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Pivotal Study of Shingles Vaccine Meets Primary Endpoint

Risk reduced by 97% in subjects 50 years of age and older

A pivotal phase III study to assess the efficacy of HZ/su (GlaxoSmithKline), an investigational vaccine for the prevention of shingles, has met its primary endpoint.

Analysis of the primary endpoint showed that HZ/su reduced the risk of shingles by 97.2% in adults aged 50 years and older compared with placebo.

This is the first result from the ZOster Efficacy Study in Adults Aged 50 Years and Older (ZOE-50). The study, which started in August 2010, is continuing in 18 countries and involves more than 16,000 individuals.

HZ/su is a new candidate vaccine that combines gE, a protein found on the virus that causes shingles, with an adjuvant system, AS01B, which is intended to enhance the immunological response.

The independent data-monitoring committee for the ZOE-50 study, in its ongoing review of the safety information up to May 31, 2014, raised no concerns regarding the continuation of the trial. At this time, the safety profile of HZ/su in older adults is based on data from more than 440 subjects who received the vaccine in phase I and II clinical studies. The most common adverse events associated with HZ/su in these studies included local reactions (pain, redness, and swelling at the injection site) and systemic symptoms (muscle pain, fatigue, and headache).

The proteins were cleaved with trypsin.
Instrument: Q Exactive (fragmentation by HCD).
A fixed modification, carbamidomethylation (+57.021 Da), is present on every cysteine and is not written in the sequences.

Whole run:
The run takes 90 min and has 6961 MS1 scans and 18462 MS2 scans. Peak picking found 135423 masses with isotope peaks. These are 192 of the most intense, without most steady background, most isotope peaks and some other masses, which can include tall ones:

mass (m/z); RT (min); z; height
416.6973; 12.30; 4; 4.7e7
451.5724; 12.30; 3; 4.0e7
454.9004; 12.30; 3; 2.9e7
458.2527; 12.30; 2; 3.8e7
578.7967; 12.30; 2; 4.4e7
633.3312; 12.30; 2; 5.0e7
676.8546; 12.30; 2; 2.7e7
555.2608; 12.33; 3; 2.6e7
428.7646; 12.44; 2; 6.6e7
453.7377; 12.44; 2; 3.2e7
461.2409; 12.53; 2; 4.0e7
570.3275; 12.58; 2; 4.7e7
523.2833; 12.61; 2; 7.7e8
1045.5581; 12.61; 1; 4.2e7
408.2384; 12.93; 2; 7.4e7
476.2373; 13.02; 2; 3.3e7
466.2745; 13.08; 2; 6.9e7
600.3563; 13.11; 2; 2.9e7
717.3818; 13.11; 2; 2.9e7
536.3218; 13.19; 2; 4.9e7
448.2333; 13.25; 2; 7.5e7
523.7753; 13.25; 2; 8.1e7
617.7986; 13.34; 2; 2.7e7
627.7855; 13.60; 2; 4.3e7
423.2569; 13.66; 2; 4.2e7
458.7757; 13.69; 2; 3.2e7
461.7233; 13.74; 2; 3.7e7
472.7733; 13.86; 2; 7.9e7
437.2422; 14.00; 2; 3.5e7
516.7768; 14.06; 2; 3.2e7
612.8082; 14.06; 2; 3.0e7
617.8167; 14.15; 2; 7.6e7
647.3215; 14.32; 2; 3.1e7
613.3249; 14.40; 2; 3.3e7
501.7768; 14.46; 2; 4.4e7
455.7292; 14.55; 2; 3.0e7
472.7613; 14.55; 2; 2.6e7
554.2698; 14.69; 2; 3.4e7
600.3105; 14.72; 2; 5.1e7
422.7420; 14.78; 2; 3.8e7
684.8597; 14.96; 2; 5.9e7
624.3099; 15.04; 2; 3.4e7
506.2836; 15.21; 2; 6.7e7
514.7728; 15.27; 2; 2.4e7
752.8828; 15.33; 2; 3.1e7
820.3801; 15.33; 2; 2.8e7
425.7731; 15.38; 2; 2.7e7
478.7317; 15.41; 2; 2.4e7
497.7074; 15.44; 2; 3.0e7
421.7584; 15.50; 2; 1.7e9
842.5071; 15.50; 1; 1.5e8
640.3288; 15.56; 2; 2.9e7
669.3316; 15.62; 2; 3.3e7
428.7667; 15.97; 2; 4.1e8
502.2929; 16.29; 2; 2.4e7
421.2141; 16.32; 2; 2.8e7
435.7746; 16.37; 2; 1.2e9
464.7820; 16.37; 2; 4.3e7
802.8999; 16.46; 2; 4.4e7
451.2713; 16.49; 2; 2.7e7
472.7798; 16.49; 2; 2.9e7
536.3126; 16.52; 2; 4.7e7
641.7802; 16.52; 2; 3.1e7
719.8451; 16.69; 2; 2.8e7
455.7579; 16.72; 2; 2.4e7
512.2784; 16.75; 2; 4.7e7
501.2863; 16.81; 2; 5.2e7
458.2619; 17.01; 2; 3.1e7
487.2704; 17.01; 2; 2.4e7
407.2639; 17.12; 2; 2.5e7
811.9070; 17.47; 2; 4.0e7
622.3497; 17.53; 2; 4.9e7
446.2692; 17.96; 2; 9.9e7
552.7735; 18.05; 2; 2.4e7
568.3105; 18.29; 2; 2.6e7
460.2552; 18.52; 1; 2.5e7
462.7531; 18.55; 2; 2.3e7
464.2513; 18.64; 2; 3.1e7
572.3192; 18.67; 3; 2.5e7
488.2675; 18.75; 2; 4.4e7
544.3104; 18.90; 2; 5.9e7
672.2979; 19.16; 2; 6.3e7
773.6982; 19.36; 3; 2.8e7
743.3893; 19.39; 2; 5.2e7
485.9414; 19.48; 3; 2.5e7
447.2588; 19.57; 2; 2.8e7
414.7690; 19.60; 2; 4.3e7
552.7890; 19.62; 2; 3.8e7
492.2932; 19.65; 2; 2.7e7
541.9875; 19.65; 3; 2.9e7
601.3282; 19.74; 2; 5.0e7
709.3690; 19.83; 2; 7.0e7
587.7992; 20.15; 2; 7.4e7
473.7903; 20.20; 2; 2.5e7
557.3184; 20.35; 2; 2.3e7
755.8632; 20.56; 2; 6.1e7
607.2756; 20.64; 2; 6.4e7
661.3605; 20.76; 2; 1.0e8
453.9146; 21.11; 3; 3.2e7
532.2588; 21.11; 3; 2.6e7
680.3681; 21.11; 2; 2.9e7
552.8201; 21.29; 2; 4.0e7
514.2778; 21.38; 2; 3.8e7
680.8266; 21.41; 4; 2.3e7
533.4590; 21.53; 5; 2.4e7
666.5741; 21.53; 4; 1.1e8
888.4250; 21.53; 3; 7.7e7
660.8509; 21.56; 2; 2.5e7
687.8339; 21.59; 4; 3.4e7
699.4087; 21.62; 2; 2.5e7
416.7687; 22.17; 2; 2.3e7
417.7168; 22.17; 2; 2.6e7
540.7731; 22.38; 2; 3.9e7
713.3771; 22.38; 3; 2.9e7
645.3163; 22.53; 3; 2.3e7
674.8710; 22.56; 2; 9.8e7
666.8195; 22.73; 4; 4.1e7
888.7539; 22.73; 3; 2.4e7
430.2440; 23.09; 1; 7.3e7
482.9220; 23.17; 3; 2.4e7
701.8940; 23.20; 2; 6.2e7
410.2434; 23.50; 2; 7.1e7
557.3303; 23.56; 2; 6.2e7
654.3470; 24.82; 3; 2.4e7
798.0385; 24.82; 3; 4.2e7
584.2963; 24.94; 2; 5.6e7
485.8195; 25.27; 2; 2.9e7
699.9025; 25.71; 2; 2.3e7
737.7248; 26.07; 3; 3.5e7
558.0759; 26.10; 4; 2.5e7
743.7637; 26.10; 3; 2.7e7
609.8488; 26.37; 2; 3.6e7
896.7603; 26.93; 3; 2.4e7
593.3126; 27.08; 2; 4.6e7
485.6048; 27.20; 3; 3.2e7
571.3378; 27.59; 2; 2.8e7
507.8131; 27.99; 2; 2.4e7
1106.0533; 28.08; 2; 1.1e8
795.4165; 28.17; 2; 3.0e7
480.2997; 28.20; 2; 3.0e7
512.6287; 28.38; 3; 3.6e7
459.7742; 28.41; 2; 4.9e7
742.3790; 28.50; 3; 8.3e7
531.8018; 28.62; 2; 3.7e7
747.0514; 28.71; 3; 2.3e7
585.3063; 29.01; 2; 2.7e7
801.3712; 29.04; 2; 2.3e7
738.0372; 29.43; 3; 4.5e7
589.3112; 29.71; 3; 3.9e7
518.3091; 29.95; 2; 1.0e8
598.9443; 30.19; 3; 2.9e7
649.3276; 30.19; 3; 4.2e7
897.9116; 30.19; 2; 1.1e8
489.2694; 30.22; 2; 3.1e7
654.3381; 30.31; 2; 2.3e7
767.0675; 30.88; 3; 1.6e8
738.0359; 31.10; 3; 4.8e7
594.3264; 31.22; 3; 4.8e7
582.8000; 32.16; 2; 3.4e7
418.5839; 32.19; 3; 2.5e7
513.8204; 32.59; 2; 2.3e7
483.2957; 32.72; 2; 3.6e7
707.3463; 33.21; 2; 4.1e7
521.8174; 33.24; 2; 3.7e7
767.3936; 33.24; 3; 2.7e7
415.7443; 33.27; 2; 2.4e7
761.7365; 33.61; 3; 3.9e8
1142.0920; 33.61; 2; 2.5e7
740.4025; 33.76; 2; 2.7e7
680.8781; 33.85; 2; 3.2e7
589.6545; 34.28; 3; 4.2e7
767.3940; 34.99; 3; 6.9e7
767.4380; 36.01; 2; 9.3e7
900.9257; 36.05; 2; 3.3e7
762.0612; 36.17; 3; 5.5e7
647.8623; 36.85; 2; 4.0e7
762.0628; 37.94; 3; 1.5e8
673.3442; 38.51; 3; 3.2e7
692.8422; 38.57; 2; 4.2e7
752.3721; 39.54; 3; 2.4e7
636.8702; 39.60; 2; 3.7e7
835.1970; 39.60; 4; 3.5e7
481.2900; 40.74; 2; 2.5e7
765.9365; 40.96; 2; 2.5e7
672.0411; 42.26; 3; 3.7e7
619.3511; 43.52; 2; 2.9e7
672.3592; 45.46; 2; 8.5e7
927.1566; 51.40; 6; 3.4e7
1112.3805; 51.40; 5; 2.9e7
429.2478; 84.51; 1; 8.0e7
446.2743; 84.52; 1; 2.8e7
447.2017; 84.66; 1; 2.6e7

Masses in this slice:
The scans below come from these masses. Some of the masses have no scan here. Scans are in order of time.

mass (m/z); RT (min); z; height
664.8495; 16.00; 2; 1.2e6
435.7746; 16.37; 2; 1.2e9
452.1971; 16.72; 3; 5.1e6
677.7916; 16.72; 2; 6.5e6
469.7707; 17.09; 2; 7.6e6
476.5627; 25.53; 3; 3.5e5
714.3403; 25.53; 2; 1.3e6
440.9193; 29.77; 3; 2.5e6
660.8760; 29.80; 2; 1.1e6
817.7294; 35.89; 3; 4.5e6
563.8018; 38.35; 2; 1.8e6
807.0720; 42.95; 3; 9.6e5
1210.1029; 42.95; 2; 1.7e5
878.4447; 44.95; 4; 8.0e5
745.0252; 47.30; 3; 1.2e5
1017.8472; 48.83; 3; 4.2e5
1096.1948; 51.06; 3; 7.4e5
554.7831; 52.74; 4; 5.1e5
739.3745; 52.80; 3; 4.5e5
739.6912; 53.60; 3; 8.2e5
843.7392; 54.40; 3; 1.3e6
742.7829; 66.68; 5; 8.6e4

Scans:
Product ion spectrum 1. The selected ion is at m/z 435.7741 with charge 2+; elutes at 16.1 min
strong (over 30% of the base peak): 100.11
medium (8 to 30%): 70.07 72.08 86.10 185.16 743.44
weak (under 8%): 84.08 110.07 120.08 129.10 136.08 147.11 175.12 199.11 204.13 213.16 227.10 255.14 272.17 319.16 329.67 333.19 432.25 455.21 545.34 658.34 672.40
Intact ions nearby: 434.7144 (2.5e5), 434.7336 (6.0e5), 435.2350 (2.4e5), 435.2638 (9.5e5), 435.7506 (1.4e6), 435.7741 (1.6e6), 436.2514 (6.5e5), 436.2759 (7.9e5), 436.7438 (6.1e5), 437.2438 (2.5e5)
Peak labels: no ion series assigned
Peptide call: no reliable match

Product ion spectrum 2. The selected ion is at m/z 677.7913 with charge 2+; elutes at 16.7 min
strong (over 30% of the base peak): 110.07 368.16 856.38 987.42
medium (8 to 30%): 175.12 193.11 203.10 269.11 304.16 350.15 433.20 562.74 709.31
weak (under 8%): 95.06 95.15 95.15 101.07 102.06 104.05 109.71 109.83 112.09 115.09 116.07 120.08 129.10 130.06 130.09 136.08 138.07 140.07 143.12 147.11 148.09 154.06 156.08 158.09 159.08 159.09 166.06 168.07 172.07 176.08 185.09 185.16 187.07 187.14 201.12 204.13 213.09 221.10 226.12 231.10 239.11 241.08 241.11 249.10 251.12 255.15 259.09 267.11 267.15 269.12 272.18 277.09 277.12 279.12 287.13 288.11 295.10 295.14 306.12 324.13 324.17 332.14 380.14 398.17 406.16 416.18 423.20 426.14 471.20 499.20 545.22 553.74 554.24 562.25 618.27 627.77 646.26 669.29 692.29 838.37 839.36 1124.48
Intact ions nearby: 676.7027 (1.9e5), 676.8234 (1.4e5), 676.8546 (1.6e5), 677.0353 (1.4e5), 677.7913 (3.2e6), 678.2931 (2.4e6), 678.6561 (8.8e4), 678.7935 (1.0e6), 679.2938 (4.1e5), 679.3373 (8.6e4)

Additional studies to evaluate the ability of HZ/su to prevent shingles are under way in subjects aged 70 years and older and in immunocompromised subjects. These studies will evaluate the efficacy, safety, and immunological response of HZ/su in specific populations and whether the treatment can prevent some of the complications of shingles, such as chronic neuropathic pain, also known as post-herpetic neuralgia (PHN).

The ZOE-50 study is a phase III, randomized, observer-blinded, placebo-controlled, multinational trial involving 16,160 subjects aged 50 years and older. Doses of the HZ/su vaccine were given intramuscularly on a 2-dose schedule at 0 and 2 months. The study’s primary endpoint is the overall vaccine efficacy (VE) of the candidate vaccine across all age cohorts compared with placebo in reducing the risk of developing shingles. The study includes subjects in the age ranges of 50 to 59 years, 60 to 69 years, 70 to 79 years, and 80 years or more.

Shingles typically presents as a painful, itchy rash that develops on one side of the body as a result of reactivation of latent varicella zoster virus (VZV). Anyone who has been infected with VZV is at risk of developing shingles, with age and an altered immune system recognized as the main risk factors. Complications from shingles can include scarring, vision complications, secondary infection, nerve palsies, and PHN, the most common complication.

Data from many countries indicate that more than 90% of adults are at risk for herpes zoster (HZ), and that a person’s risk for shingles increases sharply after 50 years of age. The risk of complications, including PHN and hospitalization, also increase with age. The individual lifetime risk of developing HZ is approximately one in three people; however, for individuals aged 85 years and older, the risk increases to one in two people.

Source: GlaxoSmithKline; December 18, 2014.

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